As far as I’m concerned, this election was mostly about whether or not to tax soda

Soda-TaxBoth Berkeley and San Francisco had ballot propositions this year regarding whether to institute a tax on soda (and many juices). The tax, at least in Berkeley, is only a cent per ounce, so the cost isn’t that high. And the proposition clearly riled up some huge corporations because every house has gotten fliers about this, and I hear ads about it on the radio constantly. Seriously, if I was to judge by my radio, there were only three election issues in California this year: a) the soda tax; b) a silly proposition requiring mandatory drug-testing for doctors; and c) a school superintendent’s race somewhere in the South Bay (between some guy named Turlock and another guy named someone else–did you know that Timothy Turlock has never been a classroom teacher and that the last time he ran a school district, it went bankrupt or something like that? Or maybe it was the other guy who was bad? I forget).

In my own life, I’m pretty anti-soda. I used to drink copious quantities of it, but I haven’t touched any in about three years. There’s something about it that is, quite frankly, a bit addictive. Soda-drinking does not obey the dictates of hunger. No one was ever hungry for soda. And soda-thirst cannot be satiated. Many people (myself included) are capable of drinking many sodas in a day. Mankind was not meant to consume food that was so sweet! (On the other hand, I am not a scientist. And I don’t know if science is as convinced on the health risks of soda as the public seems to think it is. But for the sake of this post, let’s assume that drinking soda is, actually, in some way worse than, for instance, drinking milk.)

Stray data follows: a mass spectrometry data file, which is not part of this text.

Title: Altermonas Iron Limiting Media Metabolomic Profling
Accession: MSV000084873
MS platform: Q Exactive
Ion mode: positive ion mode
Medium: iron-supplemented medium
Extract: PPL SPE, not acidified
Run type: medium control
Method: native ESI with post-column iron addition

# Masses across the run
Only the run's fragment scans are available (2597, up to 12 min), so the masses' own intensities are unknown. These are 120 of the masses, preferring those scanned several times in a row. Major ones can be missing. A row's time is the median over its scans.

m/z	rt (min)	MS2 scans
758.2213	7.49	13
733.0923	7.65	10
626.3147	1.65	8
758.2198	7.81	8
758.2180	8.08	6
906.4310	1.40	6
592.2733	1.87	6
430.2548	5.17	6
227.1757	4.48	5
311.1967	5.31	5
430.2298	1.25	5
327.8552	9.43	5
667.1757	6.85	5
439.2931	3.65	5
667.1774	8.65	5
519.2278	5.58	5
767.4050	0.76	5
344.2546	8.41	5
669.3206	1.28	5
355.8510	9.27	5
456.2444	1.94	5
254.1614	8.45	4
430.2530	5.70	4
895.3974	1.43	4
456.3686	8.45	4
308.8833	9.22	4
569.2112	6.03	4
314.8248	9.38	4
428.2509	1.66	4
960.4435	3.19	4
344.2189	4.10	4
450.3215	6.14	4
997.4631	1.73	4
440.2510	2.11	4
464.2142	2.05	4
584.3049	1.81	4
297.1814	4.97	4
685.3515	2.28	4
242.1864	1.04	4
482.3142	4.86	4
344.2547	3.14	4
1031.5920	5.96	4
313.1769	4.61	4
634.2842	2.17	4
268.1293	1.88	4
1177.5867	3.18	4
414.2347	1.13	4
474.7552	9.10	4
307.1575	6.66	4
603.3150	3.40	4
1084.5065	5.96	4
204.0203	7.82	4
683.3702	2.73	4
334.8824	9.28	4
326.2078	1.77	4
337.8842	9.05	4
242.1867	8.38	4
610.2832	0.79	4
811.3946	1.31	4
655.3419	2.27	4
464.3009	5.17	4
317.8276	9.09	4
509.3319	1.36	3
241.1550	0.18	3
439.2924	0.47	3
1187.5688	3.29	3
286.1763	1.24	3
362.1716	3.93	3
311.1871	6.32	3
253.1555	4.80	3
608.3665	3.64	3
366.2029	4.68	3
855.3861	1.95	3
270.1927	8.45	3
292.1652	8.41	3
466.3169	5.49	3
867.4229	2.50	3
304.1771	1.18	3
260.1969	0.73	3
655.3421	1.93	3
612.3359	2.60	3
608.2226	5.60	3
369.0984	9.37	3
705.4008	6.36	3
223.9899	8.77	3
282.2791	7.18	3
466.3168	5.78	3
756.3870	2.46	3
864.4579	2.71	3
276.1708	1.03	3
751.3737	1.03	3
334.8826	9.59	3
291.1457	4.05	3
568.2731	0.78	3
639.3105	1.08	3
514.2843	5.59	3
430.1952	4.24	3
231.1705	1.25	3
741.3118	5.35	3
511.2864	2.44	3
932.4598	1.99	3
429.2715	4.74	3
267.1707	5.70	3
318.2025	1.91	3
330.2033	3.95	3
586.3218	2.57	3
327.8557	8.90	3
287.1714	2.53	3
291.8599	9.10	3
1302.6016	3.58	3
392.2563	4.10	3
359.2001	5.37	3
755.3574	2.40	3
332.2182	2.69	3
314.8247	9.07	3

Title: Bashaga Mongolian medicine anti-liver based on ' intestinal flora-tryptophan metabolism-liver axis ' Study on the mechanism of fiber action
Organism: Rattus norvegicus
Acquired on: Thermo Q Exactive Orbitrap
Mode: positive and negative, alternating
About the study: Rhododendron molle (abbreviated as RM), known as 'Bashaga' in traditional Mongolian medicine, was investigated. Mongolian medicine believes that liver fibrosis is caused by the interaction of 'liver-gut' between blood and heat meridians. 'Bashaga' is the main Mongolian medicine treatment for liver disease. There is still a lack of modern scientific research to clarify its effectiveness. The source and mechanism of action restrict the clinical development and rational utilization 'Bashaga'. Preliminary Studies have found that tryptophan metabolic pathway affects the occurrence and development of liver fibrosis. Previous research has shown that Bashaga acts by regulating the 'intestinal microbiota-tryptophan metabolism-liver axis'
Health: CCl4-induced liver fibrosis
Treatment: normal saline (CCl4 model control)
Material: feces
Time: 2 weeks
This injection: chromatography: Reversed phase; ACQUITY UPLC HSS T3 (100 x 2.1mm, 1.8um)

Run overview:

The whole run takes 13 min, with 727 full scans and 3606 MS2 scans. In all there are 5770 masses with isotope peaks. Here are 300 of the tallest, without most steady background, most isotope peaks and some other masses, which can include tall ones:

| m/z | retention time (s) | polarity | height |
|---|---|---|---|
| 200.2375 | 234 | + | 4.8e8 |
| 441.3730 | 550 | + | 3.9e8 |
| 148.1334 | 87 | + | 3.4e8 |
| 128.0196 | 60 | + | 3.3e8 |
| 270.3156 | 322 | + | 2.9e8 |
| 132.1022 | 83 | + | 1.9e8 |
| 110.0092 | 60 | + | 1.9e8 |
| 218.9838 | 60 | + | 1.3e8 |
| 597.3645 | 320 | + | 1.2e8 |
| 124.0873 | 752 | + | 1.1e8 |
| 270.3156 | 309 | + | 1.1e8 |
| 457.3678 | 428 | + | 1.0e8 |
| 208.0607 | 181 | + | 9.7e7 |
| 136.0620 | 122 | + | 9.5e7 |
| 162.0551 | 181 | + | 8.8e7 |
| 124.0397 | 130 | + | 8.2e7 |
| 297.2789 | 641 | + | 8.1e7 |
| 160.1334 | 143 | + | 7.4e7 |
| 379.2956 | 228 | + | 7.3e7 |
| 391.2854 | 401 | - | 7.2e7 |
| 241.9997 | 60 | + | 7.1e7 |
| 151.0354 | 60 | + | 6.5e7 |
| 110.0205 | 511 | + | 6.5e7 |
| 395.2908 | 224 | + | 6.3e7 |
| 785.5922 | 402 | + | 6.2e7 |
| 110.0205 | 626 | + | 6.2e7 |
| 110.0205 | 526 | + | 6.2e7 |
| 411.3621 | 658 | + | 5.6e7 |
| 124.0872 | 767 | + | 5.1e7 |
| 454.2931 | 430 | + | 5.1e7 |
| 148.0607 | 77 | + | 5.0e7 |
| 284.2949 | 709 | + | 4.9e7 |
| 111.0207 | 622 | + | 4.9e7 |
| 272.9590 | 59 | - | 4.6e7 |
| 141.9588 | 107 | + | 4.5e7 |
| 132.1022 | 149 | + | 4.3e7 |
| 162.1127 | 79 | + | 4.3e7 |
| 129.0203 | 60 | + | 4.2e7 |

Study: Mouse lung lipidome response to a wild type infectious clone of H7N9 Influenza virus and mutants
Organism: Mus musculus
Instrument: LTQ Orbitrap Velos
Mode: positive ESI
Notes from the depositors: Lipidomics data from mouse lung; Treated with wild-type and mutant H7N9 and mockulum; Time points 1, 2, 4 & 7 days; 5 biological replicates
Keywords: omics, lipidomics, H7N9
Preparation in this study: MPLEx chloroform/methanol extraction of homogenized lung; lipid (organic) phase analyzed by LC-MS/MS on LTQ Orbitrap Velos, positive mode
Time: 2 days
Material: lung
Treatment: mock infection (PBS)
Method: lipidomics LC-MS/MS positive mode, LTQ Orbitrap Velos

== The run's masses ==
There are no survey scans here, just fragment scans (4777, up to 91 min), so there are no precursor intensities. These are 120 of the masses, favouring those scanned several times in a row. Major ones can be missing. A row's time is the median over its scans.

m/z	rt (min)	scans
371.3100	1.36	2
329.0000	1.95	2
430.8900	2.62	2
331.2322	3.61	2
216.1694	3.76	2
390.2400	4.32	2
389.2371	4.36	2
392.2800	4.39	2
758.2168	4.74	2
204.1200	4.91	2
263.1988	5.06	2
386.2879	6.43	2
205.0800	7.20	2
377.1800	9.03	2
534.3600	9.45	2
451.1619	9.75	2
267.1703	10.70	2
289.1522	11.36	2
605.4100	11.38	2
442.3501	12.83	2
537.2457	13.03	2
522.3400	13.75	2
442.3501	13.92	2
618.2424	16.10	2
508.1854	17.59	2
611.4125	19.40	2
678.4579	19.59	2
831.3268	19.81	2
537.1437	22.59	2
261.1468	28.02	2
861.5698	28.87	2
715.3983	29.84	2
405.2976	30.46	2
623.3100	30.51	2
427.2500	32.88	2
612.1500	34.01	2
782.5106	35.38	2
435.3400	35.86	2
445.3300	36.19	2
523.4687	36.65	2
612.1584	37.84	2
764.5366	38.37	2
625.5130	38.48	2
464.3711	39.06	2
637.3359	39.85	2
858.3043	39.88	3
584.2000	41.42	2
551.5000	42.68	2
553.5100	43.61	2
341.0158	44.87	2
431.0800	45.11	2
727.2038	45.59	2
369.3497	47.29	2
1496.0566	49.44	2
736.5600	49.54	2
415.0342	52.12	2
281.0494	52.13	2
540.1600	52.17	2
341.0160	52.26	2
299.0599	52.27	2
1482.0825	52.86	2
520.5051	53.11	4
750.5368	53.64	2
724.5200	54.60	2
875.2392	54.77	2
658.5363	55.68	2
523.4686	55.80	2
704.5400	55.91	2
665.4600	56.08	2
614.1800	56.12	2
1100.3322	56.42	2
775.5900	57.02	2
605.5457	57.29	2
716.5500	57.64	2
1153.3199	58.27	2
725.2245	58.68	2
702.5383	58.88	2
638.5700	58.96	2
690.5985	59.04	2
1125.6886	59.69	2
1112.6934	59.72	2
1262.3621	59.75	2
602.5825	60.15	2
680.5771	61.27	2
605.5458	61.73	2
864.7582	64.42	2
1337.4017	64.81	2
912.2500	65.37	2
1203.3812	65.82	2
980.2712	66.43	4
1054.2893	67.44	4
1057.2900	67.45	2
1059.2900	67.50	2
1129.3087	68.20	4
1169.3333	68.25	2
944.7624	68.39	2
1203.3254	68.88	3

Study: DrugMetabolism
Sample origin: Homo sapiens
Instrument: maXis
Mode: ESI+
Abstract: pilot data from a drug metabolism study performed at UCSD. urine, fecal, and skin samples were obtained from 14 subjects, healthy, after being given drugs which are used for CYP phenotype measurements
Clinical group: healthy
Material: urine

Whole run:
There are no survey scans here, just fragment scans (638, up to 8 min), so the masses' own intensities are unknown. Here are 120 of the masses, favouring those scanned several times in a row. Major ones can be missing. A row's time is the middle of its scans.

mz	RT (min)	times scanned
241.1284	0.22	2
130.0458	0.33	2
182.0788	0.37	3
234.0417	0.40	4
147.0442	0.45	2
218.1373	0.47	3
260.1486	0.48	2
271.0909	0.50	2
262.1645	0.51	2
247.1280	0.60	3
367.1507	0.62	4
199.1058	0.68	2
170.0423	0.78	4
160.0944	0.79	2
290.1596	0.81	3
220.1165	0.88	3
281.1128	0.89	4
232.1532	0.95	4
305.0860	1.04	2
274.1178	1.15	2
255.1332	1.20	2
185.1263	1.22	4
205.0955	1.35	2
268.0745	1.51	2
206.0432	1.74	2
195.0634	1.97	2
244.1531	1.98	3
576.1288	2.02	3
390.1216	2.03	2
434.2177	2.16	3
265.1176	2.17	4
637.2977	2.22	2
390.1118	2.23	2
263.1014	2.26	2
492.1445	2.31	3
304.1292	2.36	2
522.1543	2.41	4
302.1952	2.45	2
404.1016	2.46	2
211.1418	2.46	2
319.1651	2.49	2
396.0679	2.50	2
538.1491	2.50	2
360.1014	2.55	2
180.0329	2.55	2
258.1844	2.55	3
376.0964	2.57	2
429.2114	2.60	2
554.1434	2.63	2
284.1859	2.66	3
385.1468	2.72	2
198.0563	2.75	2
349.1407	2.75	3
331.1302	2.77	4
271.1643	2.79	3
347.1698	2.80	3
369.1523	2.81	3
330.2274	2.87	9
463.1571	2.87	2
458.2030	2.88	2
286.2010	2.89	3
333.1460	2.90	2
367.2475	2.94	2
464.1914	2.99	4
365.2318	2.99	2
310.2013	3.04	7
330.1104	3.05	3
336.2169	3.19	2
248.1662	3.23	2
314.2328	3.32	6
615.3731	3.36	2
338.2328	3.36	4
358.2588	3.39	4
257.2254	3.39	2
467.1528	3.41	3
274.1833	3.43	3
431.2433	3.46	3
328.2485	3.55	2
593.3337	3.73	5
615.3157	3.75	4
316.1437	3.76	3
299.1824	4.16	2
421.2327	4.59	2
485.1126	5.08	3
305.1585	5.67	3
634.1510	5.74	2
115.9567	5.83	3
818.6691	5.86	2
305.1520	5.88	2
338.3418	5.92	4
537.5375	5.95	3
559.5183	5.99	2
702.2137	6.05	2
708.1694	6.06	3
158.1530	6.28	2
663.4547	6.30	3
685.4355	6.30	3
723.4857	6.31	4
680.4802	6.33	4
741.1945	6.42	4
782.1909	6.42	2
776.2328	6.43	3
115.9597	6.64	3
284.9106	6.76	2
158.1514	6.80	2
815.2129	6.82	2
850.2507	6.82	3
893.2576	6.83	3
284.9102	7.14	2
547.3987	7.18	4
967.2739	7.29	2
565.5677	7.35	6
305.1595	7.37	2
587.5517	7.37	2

But, on the other hand, there is something awfully paternalistic about this tax. It would be one thing if we as a people were like, “We drink too much soda. Soda is bad. Soda should be taxed.”

But is that what these ballot propositions are about? Or are they about one group of people telling another: “You drink too much soda. Soda is bad for you, and this soda drinking of yours needs to be discouraged.”